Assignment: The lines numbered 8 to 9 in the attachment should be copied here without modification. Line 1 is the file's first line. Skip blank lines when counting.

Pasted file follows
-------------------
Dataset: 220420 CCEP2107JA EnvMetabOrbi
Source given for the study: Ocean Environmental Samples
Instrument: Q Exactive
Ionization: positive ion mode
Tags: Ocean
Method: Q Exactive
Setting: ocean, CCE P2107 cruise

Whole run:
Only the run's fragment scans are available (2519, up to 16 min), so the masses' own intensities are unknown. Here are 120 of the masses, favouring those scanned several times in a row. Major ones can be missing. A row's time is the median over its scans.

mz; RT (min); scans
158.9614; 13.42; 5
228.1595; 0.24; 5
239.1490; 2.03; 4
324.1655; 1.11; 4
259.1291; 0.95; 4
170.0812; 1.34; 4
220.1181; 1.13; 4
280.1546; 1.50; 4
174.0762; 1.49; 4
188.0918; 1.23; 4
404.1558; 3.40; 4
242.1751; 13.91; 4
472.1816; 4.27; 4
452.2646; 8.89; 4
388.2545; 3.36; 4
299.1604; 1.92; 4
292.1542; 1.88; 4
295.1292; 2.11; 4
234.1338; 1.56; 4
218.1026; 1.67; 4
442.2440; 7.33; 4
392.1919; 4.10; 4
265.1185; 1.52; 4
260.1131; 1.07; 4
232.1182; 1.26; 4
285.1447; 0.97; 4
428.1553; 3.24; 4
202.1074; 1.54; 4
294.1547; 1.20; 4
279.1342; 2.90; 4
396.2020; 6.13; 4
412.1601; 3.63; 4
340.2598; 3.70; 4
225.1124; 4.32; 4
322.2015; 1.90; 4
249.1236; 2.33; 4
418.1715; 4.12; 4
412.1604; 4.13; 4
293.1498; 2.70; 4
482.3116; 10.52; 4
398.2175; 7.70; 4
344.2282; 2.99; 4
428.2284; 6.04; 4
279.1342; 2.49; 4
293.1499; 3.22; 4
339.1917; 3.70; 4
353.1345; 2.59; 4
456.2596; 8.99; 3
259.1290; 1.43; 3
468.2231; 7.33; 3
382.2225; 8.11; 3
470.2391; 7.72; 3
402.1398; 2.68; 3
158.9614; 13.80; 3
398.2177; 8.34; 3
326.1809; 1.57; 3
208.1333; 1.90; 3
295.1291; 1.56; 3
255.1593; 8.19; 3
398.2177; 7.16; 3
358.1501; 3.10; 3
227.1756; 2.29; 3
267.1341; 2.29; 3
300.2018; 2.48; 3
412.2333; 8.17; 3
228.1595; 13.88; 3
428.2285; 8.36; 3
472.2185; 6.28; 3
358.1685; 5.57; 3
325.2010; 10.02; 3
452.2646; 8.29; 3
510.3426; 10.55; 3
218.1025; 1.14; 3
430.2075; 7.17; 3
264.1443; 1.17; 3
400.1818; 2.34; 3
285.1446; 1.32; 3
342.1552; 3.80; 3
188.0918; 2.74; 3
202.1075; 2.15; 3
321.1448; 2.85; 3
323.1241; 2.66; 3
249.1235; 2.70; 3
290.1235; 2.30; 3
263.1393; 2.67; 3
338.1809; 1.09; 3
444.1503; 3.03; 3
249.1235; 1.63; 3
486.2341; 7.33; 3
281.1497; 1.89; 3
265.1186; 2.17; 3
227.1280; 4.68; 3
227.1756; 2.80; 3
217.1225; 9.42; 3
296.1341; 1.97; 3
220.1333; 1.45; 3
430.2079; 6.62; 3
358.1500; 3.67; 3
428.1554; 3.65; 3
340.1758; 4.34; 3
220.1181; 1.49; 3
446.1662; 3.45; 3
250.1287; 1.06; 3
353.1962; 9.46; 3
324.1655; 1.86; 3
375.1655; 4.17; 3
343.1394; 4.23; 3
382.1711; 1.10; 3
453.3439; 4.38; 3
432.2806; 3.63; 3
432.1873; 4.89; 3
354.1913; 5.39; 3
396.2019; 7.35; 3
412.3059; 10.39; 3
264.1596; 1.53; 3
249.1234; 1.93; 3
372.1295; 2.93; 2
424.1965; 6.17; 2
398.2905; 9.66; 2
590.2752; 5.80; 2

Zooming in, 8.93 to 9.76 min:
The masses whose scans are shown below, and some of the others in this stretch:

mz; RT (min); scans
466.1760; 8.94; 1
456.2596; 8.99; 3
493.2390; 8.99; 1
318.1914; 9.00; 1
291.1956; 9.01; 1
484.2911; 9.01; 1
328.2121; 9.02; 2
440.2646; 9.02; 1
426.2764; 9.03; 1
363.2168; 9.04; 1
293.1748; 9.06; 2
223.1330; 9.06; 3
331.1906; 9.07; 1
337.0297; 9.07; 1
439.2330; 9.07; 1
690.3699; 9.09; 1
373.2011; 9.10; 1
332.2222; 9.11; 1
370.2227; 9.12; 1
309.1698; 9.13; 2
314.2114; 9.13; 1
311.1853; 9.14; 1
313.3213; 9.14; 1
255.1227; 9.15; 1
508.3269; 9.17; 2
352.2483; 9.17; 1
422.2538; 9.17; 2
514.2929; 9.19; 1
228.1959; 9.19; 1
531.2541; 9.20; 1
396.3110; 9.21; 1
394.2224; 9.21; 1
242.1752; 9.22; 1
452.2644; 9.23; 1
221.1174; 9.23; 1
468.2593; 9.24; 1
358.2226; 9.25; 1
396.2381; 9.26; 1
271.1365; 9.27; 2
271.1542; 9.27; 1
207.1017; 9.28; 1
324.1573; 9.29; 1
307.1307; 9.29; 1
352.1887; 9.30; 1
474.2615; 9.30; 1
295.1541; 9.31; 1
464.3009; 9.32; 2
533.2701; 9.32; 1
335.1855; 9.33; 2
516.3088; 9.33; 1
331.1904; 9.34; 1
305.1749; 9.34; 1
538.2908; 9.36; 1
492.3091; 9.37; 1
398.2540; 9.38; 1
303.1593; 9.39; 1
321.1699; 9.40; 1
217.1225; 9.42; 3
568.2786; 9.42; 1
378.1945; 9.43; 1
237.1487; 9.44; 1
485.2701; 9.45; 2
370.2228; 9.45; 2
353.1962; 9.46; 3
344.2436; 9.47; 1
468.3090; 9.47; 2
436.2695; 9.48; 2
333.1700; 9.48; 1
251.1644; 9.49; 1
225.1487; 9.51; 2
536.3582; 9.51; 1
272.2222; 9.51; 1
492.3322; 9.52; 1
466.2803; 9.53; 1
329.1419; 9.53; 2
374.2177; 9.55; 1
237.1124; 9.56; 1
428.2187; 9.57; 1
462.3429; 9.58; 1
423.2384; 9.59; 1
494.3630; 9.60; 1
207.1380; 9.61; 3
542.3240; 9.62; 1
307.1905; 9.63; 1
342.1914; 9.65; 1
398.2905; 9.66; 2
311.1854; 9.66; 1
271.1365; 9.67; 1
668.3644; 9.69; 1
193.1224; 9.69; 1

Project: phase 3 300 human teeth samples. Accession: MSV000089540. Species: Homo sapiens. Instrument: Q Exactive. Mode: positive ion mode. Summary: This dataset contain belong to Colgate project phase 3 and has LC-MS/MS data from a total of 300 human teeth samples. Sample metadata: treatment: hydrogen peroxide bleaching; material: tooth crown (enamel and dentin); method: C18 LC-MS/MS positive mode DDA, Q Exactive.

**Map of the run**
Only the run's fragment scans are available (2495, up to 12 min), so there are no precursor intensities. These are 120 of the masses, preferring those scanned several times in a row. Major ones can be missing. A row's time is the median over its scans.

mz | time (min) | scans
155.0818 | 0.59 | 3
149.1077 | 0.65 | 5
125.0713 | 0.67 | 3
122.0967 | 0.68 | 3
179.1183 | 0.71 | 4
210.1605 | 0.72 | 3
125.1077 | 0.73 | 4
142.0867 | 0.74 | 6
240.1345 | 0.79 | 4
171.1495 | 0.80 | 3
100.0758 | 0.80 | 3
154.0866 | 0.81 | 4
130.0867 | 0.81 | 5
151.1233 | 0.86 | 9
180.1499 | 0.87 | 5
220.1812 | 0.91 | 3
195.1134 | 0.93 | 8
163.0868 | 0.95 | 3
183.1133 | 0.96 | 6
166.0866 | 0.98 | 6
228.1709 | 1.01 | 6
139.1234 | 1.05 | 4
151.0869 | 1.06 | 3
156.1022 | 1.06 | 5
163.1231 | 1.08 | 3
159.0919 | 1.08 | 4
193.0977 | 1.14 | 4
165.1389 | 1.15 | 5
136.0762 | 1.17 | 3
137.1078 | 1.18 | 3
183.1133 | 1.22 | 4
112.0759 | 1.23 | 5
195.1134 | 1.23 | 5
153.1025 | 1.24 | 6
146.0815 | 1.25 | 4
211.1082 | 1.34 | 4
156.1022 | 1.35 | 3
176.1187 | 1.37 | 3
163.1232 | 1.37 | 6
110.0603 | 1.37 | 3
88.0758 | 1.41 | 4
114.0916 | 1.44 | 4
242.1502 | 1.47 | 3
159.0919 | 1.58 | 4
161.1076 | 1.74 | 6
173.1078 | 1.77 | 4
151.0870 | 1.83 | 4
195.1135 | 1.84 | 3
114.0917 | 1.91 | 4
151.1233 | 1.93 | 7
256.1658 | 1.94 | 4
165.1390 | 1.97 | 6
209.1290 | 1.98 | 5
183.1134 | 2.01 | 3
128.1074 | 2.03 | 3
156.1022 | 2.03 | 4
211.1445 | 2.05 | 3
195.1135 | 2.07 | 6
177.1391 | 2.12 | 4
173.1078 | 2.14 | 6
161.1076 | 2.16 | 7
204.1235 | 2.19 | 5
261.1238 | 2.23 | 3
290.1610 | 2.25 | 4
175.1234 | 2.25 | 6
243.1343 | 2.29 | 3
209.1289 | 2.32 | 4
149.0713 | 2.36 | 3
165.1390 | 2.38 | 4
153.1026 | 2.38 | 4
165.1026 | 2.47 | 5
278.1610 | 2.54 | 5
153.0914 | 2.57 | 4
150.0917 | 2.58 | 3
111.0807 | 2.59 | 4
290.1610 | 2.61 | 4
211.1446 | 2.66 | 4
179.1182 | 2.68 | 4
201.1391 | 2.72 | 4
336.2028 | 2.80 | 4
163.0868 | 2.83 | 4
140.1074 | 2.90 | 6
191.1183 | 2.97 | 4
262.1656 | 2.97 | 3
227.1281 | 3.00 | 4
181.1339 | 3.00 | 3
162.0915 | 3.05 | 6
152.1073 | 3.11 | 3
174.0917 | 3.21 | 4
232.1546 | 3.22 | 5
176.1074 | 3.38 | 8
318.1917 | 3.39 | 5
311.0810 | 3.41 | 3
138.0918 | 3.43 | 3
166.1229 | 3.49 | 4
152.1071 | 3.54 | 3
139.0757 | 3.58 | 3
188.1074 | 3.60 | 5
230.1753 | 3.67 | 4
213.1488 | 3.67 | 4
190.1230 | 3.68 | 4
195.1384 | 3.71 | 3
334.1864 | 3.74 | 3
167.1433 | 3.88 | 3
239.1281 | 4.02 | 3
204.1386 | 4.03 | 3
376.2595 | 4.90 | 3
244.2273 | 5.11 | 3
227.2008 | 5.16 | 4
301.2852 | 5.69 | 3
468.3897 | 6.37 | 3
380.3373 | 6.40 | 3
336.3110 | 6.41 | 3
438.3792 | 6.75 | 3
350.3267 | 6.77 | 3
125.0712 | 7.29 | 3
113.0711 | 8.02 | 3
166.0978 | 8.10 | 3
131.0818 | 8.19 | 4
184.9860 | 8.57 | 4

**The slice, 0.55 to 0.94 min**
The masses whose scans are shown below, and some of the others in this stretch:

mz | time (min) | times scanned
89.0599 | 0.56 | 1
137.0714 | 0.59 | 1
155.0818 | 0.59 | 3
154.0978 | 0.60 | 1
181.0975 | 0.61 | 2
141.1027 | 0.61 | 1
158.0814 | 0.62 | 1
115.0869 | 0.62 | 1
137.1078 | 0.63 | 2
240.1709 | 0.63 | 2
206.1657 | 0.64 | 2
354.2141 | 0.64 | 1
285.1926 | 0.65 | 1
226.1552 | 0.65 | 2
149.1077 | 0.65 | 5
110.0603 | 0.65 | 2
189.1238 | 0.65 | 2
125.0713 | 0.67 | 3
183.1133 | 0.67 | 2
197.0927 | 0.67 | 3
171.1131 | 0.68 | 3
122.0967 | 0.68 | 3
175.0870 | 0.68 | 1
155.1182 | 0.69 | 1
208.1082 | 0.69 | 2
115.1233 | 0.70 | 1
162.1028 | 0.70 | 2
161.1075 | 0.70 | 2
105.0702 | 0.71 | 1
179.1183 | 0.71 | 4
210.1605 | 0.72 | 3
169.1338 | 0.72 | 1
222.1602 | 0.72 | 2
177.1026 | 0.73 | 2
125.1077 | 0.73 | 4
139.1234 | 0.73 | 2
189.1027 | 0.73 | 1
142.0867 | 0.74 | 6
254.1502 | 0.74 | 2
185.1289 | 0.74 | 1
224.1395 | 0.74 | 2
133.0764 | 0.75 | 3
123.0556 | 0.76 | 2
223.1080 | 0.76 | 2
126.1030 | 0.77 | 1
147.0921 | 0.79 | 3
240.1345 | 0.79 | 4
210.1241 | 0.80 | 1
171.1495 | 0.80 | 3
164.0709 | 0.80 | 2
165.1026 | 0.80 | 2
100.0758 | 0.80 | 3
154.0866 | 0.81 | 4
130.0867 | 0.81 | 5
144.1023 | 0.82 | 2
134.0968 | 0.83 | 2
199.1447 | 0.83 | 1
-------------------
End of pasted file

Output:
Whole run:
Only the run's fragment scans are available (2519, up to 16 min), so the masses' own intensities are unknown. Here are 120 of the masses, favouring those scanned several times in a row. Major ones can be missing. A row's time is the median over its scans.